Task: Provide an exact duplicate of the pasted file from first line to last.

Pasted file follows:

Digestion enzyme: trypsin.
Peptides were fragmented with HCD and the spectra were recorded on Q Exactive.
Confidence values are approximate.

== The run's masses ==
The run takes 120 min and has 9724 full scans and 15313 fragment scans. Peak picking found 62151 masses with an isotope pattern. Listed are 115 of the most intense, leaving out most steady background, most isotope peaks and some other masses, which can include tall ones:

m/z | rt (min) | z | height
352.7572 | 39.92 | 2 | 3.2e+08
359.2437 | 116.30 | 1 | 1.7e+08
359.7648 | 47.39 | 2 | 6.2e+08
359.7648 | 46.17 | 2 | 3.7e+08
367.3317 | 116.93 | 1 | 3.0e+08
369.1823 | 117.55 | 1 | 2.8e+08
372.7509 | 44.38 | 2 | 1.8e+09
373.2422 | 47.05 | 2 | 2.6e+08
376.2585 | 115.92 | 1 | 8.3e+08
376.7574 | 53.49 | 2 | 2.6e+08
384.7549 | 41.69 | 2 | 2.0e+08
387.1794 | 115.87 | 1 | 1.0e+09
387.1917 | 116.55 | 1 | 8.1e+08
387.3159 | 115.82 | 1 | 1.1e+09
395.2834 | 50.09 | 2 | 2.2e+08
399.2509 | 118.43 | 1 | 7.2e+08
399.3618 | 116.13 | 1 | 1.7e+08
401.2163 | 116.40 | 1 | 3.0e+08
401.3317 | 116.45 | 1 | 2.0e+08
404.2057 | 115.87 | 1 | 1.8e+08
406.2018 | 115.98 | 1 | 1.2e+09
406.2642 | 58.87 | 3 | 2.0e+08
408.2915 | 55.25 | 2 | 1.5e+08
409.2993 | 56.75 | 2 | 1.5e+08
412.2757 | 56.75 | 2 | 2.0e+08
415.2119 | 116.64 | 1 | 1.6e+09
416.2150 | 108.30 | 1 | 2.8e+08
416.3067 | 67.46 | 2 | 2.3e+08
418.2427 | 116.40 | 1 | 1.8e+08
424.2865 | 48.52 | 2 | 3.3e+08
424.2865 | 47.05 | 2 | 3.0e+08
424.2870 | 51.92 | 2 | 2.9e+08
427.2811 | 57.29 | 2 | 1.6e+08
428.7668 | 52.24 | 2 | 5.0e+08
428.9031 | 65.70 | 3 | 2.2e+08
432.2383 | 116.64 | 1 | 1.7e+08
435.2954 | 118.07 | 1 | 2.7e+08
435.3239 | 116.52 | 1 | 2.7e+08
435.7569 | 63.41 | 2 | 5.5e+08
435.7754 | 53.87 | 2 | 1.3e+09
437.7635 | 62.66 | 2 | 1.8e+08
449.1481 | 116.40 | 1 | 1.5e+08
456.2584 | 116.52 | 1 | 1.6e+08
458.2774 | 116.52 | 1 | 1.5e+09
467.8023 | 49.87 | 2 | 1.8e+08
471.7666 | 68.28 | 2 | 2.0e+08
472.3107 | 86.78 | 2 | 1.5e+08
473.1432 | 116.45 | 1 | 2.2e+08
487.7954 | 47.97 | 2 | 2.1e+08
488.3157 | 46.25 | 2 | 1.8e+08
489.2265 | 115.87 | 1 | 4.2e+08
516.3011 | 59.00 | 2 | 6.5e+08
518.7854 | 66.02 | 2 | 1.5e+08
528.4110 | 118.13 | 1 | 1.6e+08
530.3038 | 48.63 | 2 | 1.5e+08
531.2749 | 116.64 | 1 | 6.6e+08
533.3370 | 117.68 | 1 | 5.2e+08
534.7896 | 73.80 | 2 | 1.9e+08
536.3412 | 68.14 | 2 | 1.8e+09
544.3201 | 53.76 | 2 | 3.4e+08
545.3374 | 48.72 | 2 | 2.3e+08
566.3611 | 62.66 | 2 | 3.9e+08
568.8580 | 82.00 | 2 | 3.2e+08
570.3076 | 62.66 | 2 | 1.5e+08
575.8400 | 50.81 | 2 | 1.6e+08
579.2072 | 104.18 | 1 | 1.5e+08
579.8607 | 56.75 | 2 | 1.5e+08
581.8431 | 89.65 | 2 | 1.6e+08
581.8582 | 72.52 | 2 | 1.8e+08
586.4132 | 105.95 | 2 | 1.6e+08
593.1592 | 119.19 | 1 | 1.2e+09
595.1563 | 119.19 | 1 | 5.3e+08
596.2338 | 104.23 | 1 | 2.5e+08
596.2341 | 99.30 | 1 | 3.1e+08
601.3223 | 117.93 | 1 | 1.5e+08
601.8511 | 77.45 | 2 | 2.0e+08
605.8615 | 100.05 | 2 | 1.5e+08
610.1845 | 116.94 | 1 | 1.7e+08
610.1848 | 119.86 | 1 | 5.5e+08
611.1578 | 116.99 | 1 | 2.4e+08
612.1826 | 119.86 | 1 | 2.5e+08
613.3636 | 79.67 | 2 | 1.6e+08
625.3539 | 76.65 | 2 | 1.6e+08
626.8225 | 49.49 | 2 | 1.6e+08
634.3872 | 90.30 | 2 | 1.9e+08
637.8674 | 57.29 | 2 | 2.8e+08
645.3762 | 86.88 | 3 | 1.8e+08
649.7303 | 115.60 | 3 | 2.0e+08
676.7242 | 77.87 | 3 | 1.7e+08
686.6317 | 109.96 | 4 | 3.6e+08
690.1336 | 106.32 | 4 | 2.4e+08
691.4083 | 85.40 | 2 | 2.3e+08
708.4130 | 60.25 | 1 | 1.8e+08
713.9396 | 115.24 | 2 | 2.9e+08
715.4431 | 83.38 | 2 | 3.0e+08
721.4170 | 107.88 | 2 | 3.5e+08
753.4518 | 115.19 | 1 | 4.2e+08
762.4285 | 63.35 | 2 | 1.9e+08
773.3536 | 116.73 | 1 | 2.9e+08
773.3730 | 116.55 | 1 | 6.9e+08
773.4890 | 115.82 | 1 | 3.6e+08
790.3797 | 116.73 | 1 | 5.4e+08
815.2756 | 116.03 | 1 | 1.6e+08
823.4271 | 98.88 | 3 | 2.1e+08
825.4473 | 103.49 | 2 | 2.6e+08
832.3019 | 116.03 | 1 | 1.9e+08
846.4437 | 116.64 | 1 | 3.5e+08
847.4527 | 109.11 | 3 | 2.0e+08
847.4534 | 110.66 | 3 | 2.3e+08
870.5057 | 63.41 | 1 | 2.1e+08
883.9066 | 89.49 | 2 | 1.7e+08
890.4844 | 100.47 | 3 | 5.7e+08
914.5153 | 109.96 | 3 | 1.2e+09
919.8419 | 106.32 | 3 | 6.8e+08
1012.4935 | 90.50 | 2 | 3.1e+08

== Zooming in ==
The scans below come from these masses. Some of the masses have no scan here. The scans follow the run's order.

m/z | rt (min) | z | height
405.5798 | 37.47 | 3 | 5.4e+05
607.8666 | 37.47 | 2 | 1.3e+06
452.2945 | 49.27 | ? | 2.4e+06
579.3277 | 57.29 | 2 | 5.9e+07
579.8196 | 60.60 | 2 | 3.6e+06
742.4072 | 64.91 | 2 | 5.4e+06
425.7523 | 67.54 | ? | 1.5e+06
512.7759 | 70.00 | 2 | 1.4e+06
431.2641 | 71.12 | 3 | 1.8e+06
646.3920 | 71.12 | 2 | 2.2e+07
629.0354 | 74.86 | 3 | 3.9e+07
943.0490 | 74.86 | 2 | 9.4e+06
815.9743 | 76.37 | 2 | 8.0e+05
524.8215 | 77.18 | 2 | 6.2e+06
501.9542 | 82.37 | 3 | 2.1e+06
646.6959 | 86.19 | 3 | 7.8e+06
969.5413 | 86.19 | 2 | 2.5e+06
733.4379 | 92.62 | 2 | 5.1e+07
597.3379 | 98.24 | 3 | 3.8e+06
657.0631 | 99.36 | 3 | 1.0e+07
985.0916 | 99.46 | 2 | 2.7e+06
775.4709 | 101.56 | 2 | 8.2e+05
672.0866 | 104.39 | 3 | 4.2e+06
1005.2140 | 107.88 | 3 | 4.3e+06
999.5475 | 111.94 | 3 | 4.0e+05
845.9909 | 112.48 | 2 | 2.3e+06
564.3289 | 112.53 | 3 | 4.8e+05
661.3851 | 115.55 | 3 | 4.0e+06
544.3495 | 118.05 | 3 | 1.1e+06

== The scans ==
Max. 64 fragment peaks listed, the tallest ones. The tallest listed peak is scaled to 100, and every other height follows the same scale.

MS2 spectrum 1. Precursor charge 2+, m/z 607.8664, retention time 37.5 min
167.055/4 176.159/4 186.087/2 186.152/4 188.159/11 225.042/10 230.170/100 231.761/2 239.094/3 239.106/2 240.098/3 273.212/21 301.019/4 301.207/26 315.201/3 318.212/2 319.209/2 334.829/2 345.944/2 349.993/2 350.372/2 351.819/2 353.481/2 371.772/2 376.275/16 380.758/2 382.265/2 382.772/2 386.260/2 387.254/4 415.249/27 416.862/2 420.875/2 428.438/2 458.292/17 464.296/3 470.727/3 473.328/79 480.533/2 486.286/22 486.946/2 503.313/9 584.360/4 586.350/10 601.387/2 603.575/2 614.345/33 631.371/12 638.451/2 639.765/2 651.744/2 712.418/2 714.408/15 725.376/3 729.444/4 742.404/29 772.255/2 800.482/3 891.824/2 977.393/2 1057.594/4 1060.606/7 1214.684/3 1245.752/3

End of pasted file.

Digestion enzyme: trypsin.
Peptides were fragmented with HCD and the spectra were recorded on Q Exactive.
Confidence values are approximate.

== The run's masses ==
The run takes 120 min and has 9724 full scans and 15313 fragment scans. Peak picking found 62151 masses with an isotope pattern. Listed are 115 of the most intense, leaving out most steady background, most isotope peaks and some other masses, which can include tall ones:

m/z | rt (min) | z | height
352.7572 | 39.92 | 2 | 3.2e+08
359.2437 | 116.30 | 1 | 1.7e+08
359.7648 | 47.39 | 2 | 6.2e+08
359.7648 | 46.17 | 2 | 3.7e+08
367.3317 | 116.93 | 1 | 3.0e+08
369.1823 | 117.55 | 1 | 2.8e+08
372.7509 | 44.38 | 2 | 1.8e+09
373.2422 | 47.05 | 2 | 2.6e+08
376.2585 | 115.92 | 1 | 8.3e+08
376.7574 | 53.49 | 2 | 2.6e+08
384.7549 | 41.69 | 2 | 2.0e+08
387.1794 | 115.87 | 1 | 1.0e+09
387.1917 | 116.55 | 1 | 8.1e+08
387.3159 | 115.82 | 1 | 1.1e+09
395.2834 | 50.09 | 2 | 2.2e+08
399.2509 | 118.43 | 1 | 7.2e+08
399.3618 | 116.13 | 1 | 1.7e+08
401.2163 | 116.40 | 1 | 3.0e+08
401.3317 | 116.45 | 1 | 2.0e+08
404.2057 | 115.87 | 1 | 1.8e+08
406.2018 | 115.98 | 1 | 1.2e+09
406.2642 | 58.87 | 3 | 2.0e+08
408.2915 | 55.25 | 2 | 1.5e+08
409.2993 | 56.75 | 2 | 1.5e+08
412.2757 | 56.75 | 2 | 2.0e+08
415.2119 | 116.64 | 1 | 1.6e+09
416.2150 | 108.30 | 1 | 2.8e+08
416.3067 | 67.46 | 2 | 2.3e+08
418.2427 | 116.40 | 1 | 1.8e+08
424.2865 | 48.52 | 2 | 3.3e+08
424.2865 | 47.05 | 2 | 3.0e+08
424.2870 | 51.92 | 2 | 2.9e+08
427.2811 | 57.29 | 2 | 1.6e+08
428.7668 | 52.24 | 2 | 5.0e+08
428.9031 | 65.70 | 3 | 2.2e+08
432.2383 | 116.64 | 1 | 1.7e+08
435.2954 | 118.07 | 1 | 2.7e+08
435.3239 | 116.52 | 1 | 2.7e+08
435.7569 | 63.41 | 2 | 5.5e+08
435.7754 | 53.87 | 2 | 1.3e+09
437.7635 | 62.66 | 2 | 1.8e+08
449.1481 | 116.40 | 1 | 1.5e+08
456.2584 | 116.52 | 1 | 1.6e+08
458.2774 | 116.52 | 1 | 1.5e+09
467.8023 | 49.87 | 2 | 1.8e+08
471.7666 | 68.28 | 2 | 2.0e+08
472.3107 | 86.78 | 2 | 1.5e+08
473.1432 | 116.45 | 1 | 2.2e+08
487.7954 | 47.97 | 2 | 2.1e+08
488.3157 | 46.25 | 2 | 1.8e+08
489.2265 | 115.87 | 1 | 4.2e+08
516.3011 | 59.00 | 2 | 6.5e+08
518.7854 | 66.02 | 2 | 1.5e+08
528.4110 | 118.13 | 1 | 1.6e+08
530.3038 | 48.63 | 2 | 1.5e+08
531.2749 | 116.64 | 1 | 6.6e+08
533.3370 | 117.68 | 1 | 5.2e+08
534.7896 | 73.80 | 2 | 1.9e+08
536.3412 | 68.14 | 2 | 1.8e+09
544.3201 | 53.76 | 2 | 3.4e+08
545.3374 | 48.72 | 2 | 2.3e+08
566.3611 | 62.66 | 2 | 3.9e+08
568.8580 | 82.00 | 2 | 3.2e+08
570.3076 | 62.66 | 2 | 1.5e+08
575.8400 | 50.81 | 2 | 1.6e+08
579.2072 | 104.18 | 1 | 1.5e+08
579.8607 | 56.75 | 2 | 1.5e+08
581.8431 | 89.65 | 2 | 1.6e+08
581.8582 | 72.52 | 2 | 1.8e+08
586.4132 | 105.95 | 2 | 1.6e+08
593.1592 | 119.19 | 1 | 1.2e+09
595.1563 | 119.19 | 1 | 5.3e+08
596.2338 | 104.23 | 1 | 2.5e+08
596.2341 | 99.30 | 1 | 3.1e+08
601.3223 | 117.93 | 1 | 1.5e+08
601.8511 | 77.45 | 2 | 2.0e+08
605.8615 | 100.05 | 2 | 1.5e+08
610.1845 | 116.94 | 1 | 1.7e+08
610.1848 | 119.86 | 1 | 5.5e+08
611.1578 | 116.99 | 1 | 2.4e+08
612.1826 | 119.86 | 1 | 2.5e+08
613.3636 | 79.67 | 2 | 1.6e+08
625.3539 | 76.65 | 2 | 1.6e+08
626.8225 | 49.49 | 2 | 1.6e+08
634.3872 | 90.30 | 2 | 1.9e+08
637.8674 | 57.29 | 2 | 2.8e+08
645.3762 | 86.88 | 3 | 1.8e+08
649.7303 | 115.60 | 3 | 2.0e+08
676.7242 | 77.87 | 3 | 1.7e+08
686.6317 | 109.96 | 4 | 3.6e+08
690.1336 | 106.32 | 4 | 2.4e+08
691.4083 | 85.40 | 2 | 2.3e+08
708.4130 | 60.25 | 1 | 1.8e+08
713.9396 | 115.24 | 2 | 2.9e+08
715.4431 | 83.38 | 2 | 3.0e+08
721.4170 | 107.88 | 2 | 3.5e+08
753.4518 | 115.19 | 1 | 4.2e+08
762.4285 | 63.35 | 2 | 1.9e+08
773.3536 | 116.73 | 1 | 2.9e+08
773.3730 | 116.55 | 1 | 6.9e+08
773.4890 | 115.82 | 1 | 3.6e+08
790.3797 | 116.73 | 1 | 5.4e+08
815.2756 | 116.03 | 1 | 1.6e+08
823.4271 | 98.88 | 3 | 2.1e+08
825.4473 | 103.49 | 2 | 2.6e+08
832.3019 | 116.03 | 1 | 1.9e+08
846.4437 | 116.64 | 1 | 3.5e+08
847.4527 | 109.11 | 3 | 2.0e+08
847.4534 | 110.66 | 3 | 2.3e+08
870.5057 | 63.41 | 1 | 2.1e+08
883.9066 | 89.49 | 2 | 1.7e+08
890.4844 | 100.47 | 3 | 5.7e+08
914.5153 | 109.96 | 3 | 1.2e+09
919.8419 | 106.32 | 3 | 6.8e+08
1012.4935 | 90.50 | 2 | 3.1e+08

== Zooming in ==
The scans below come from these masses. Some of the masses have no scan here. The scans follow the run's order.

m/z | rt (min) | z | height
405.5798 | 37.47 | 3 | 5.4e+05
607.8666 | 37.47 | 2 | 1.3e+06
452.2945 | 49.27 | ? | 2.4e+06
579.3277 | 57.29 | 2 | 5.9e+07
579.8196 | 60.60 | 2 | 3.6e+06
742.4072 | 64.91 | 2 | 5.4e+06
425.7523 | 67.54 | ? | 1.5e+06
512.7759 | 70.00 | 2 | 1.4e+06
431.2641 | 71.12 | 3 | 1.8e+06
646.3920 | 71.12 | 2 | 2.2e+07
629.0354 | 74.86 | 3 | 3.9e+07
943.0490 | 74.86 | 2 | 9.4e+06
815.9743 | 76.37 | 2 | 8.0e+05
524.8215 | 77.18 | 2 | 6.2e+06
501.9542 | 82.37 | 3 | 2.1e+06
646.6959 | 86.19 | 3 | 7.8e+06
969.5413 | 86.19 | 2 | 2.5e+06
733.4379 | 92.62 | 2 | 5.1e+07
597.3379 | 98.24 | 3 | 3.8e+06
657.0631 | 99.36 | 3 | 1.0e+07
985.0916 | 99.46 | 2 | 2.7e+06
775.4709 | 101.56 | 2 | 8.2e+05
672.0866 | 104.39 | 3 | 4.2e+06
1005.2140 | 107.88 | 3 | 4.3e+06
999.5475 | 111.94 | 3 | 4.0e+05
845.9909 | 112.48 | 2 | 2.3e+06
564.3289 | 112.53 | 3 | 4.8e+05
661.3851 | 115.55 | 3 | 4.0e+06
544.3495 | 118.05 | 3 | 1.1e+06

== The scans ==
Max. 64 fragment peaks listed, the tallest ones. The tallest listed peak is scaled to 100, and every other height follows the same scale.

MS2 spectrum 1. Precursor charge 2+, m/z 607.8664, retention time 37.5 min
167.055/4 176.159/4 186.087/2 186.152/4 188.159/11 225.042/10 230.170/100 231.761/2 239.094/3 239.106/2 240.098/3 273.212/21 301.019/4 301.207/26 315.201/3 318.212/2 319.209/2 334.829/2 345.944/2 349.993/2 350.372/2 351.819/2 353.481/2 371.772/2 376.275/16 380.758/2 382.265/2 382.772/2 386.260/2 387.254/4 415.249/27 416.862/2 420.875/2 428.438/2 458.292/17 464.296/3 470.727/3 473.328/79 480.533/2 486.286/22 486.946/2 503.313/9 584.360/4 586.350/10 601.387/2 603.575/2 614.345/33 631.371/12 638.451/2 639.765/2 651.744/2 712.418/2 714.408/15 725.376/3 729.444/4 742.404/29 772.255/2 800.482/3 891.824/2 977.393/2 1057.594/4 1060.606/7 1214.684/3 1245.752/3